While in NYC a month or so ago, I was grateful to meet up with my friend and amazingly talented, Jin Seo. Over the past 20 plus years, Jin has directed design for many of the world’s top fashion and activewear brands to include Jones New York, RLX Ralph Lauren, Hurley, and most recently, her own label 51INC. She is presently Design Director, Soft Home for Bed Bath and Beyond.
Jin was kind to answer a few questions with regards to her thoughts on the meaning/importance of textiles in her design process. Enjoy!
MG: I am curious as to how often a particular textile/material inspires you to design a product using it.
JS: Always! How and what is designed with interesting materials is very inspirational and part of my creative process, which is very strategic.
MG: In your design process, do you have a product in mind and seek a fabric to construct it with, or do you find a particular fabric and feel the need create something with it?
JS: I usually begin with a concept and then develop a fabric story. First however, it’s critical to understand what’s going to resonate with consumers I am designing for. I design with knits and wovens and need to touch and feel them to make sure they align with the concept. The knits form soft and flexible pieces while woven materials provide structure. I then like to develop or add my signature touch, or what I like to call ‘handwriting’. This could be a unique way of using proportion, or a particular fabric as a point of differentiation.
MG: As a successful designer of activewear and lifestyle apparel for major brands and now soft home products, what are some cross market trends when it comes to textile technology?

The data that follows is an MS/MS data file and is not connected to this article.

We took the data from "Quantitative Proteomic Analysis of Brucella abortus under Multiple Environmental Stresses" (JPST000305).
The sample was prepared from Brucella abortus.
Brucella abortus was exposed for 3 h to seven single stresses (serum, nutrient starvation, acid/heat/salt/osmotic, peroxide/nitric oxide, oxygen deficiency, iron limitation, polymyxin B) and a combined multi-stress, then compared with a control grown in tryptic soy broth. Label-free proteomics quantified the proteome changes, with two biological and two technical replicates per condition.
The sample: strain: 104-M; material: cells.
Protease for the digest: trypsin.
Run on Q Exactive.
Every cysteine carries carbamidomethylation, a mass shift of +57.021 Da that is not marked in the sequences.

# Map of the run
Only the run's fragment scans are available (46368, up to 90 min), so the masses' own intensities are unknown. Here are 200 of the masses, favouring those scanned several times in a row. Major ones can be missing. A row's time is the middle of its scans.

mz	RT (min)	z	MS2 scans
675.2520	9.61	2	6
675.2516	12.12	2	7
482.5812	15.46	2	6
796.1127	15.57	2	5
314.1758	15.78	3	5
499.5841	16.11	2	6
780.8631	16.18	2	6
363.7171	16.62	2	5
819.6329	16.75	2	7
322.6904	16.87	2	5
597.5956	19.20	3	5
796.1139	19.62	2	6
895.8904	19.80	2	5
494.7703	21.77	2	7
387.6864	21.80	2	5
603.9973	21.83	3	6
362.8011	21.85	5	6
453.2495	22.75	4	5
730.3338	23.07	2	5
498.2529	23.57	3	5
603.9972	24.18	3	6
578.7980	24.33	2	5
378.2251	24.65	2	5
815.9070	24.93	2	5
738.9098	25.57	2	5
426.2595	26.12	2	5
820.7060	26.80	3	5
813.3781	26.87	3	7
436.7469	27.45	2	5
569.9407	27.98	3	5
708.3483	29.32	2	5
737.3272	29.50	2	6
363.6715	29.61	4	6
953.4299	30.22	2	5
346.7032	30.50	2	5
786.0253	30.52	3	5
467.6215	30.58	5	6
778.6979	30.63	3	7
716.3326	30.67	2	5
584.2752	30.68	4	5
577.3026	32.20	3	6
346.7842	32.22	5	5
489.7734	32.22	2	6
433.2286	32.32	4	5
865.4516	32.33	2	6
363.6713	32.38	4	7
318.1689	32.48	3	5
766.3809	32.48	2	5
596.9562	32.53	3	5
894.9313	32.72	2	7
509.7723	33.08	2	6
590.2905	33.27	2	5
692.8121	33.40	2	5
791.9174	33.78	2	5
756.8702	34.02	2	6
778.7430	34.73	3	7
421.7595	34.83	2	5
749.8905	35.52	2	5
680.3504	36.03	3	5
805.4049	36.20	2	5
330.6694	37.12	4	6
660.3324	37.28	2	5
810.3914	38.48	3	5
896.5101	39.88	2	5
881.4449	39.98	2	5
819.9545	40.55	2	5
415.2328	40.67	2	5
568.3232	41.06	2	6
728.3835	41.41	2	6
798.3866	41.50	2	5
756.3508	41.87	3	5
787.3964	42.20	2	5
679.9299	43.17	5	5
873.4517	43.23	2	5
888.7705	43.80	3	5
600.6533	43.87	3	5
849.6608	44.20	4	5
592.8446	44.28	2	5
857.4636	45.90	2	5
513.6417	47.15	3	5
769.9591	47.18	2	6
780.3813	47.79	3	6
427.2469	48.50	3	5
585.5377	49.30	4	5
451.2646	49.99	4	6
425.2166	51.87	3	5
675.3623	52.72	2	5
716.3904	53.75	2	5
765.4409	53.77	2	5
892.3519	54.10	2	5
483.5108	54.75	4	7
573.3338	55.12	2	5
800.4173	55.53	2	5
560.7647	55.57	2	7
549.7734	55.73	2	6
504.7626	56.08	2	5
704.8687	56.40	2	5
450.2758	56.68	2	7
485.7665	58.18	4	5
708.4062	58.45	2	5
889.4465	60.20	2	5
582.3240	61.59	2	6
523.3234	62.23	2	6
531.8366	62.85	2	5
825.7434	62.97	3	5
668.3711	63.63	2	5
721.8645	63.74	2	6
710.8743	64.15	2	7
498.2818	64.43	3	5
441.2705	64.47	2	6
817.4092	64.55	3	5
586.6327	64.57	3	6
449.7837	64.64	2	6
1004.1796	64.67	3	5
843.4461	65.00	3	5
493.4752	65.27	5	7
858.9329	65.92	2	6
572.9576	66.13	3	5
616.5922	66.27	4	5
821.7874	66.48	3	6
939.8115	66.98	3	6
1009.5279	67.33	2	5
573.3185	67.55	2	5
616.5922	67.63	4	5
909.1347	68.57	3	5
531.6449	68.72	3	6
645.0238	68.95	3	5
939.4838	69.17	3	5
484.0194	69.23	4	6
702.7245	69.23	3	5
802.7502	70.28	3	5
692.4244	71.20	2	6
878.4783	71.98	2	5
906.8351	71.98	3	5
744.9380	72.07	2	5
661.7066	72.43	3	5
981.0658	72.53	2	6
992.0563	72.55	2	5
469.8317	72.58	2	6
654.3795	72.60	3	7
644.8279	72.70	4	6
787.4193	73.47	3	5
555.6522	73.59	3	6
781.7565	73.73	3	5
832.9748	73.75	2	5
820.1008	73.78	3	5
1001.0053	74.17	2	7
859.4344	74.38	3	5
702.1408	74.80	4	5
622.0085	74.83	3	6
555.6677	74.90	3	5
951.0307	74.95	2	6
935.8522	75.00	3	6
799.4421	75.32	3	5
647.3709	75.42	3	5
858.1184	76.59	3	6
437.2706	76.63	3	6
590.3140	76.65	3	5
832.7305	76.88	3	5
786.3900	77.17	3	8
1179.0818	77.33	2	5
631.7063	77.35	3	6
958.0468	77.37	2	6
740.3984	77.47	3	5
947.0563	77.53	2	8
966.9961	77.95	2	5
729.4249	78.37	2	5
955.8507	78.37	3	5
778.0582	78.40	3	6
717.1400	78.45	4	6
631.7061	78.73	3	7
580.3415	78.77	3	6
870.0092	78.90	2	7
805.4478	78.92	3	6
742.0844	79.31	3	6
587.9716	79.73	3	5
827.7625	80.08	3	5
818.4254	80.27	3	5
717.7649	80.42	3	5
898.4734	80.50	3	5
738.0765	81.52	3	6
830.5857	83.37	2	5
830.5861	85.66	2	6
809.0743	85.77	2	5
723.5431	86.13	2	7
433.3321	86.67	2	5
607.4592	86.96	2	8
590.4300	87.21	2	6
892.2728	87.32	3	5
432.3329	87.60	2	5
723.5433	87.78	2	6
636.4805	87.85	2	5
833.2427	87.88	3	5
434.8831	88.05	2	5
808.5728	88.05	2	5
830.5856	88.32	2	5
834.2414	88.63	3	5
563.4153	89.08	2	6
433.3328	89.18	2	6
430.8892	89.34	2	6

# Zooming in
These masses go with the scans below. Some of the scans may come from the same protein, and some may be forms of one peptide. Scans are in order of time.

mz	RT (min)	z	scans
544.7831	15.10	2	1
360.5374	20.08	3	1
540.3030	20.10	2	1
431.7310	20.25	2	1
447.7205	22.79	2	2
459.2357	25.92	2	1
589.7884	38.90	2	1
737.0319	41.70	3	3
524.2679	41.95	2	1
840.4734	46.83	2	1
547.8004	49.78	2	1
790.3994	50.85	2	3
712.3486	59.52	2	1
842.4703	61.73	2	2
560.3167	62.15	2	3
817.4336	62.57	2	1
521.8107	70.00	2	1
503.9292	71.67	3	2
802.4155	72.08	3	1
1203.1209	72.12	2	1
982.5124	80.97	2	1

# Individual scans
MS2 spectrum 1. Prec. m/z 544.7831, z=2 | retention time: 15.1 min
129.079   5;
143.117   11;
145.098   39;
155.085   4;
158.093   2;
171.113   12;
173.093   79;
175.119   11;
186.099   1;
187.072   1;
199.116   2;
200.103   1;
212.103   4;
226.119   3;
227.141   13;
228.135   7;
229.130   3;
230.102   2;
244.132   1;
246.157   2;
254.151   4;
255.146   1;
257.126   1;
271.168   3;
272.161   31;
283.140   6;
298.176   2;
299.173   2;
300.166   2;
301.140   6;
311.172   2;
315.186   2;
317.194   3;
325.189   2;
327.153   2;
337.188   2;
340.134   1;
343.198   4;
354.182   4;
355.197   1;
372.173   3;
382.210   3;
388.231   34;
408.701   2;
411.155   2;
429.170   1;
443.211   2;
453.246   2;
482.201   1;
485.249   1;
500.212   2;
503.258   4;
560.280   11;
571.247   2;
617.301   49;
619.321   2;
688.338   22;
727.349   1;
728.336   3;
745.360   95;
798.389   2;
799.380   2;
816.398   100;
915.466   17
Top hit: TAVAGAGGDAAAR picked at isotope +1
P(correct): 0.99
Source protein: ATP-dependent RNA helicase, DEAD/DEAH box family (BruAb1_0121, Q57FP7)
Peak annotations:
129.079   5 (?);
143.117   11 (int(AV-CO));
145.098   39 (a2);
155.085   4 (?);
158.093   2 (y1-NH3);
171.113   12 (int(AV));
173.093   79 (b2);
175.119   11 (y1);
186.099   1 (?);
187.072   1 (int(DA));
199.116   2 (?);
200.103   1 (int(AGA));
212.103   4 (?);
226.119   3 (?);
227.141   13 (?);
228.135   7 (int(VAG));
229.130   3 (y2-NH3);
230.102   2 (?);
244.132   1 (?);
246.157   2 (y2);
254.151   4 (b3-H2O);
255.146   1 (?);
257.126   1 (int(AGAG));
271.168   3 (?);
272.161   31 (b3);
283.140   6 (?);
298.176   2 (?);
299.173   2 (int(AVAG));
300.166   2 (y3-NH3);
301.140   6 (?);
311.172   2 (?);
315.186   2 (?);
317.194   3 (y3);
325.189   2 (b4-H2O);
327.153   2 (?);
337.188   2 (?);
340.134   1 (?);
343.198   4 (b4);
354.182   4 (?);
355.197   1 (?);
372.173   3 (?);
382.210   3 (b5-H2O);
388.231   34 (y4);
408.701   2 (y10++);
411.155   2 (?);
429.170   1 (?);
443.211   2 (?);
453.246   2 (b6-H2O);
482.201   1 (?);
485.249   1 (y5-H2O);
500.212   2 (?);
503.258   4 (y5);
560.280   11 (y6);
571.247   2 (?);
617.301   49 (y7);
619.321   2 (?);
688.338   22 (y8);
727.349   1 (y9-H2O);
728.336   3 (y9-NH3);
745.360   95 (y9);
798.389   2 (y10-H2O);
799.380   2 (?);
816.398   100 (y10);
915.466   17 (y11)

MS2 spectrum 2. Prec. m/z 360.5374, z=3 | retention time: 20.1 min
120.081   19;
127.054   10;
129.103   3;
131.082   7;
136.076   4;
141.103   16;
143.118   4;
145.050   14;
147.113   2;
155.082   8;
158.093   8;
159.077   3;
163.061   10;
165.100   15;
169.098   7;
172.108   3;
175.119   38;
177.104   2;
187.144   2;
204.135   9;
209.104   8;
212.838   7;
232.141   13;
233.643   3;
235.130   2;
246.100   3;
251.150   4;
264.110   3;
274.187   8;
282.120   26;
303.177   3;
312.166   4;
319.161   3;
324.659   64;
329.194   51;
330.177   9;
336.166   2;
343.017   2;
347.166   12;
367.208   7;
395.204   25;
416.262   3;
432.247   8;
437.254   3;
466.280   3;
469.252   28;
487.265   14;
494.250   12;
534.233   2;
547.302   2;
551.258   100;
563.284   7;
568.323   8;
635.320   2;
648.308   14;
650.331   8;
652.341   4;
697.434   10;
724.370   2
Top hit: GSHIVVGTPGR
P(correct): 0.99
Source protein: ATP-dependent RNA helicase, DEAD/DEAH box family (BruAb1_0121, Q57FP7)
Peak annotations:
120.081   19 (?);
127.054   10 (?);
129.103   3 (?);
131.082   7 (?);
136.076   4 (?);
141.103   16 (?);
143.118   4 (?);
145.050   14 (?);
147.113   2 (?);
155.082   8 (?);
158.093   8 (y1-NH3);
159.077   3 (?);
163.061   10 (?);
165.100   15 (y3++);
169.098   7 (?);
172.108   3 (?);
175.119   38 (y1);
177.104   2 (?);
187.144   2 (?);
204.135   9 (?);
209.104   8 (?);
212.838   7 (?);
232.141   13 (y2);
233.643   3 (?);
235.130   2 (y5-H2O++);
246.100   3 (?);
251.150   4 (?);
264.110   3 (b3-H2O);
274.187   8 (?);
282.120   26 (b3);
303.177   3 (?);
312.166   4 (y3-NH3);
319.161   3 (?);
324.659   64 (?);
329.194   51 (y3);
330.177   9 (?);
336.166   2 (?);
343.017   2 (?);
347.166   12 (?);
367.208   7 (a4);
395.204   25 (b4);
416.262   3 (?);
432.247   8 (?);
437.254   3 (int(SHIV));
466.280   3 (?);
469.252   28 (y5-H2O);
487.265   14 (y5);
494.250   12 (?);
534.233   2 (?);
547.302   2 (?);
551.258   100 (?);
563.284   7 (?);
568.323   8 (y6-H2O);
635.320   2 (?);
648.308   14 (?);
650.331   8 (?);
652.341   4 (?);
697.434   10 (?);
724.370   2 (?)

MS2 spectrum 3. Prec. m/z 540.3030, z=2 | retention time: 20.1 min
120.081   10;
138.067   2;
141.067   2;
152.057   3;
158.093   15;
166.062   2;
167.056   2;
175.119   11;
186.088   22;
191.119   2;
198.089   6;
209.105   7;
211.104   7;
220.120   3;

JS: There’s a lot of cross over in fashion and home with regards to technology and color. They follow one another. Technical fabrics for temperature and odor control that started in the outdoor/activewear industry are now found in home textiles used for sheets and bedding. Outerwear and active brands look to home for comfort trends.
MG: Speaking of textile performance trends, is there any particular textile/fiber performance characteristic or construction that you would like to see developed? If so what?
JS: I am seeing more protective fabrics used in healthcare applications being creatively used in home and activewear industries.
MG: Do you think consumers today are more knowledgeable and care about the ingredients that go into the products they wear or use in the home?
JS: Years ago I would have said yes, however now with the fast fashion movement consumers do not care as much. If a less expensive garment/product using lesser quality materials feels and looks similar to a more expensive garment/product using more expensive materials, they will go with the cheaper product. I am hoping that millennials, who reportedly care more about our environmental footprint, will pause and decide to invest in higher-quality, long-lasting products.
MG: What do you think makes a great textile supplier?
JS: One who is always asking questions and experimenting! One who collaborates and is holistic in its approach in with all aspects of the design process. A true partner in every respect!
Stay tuned for Material Girl’s next Q & A in February!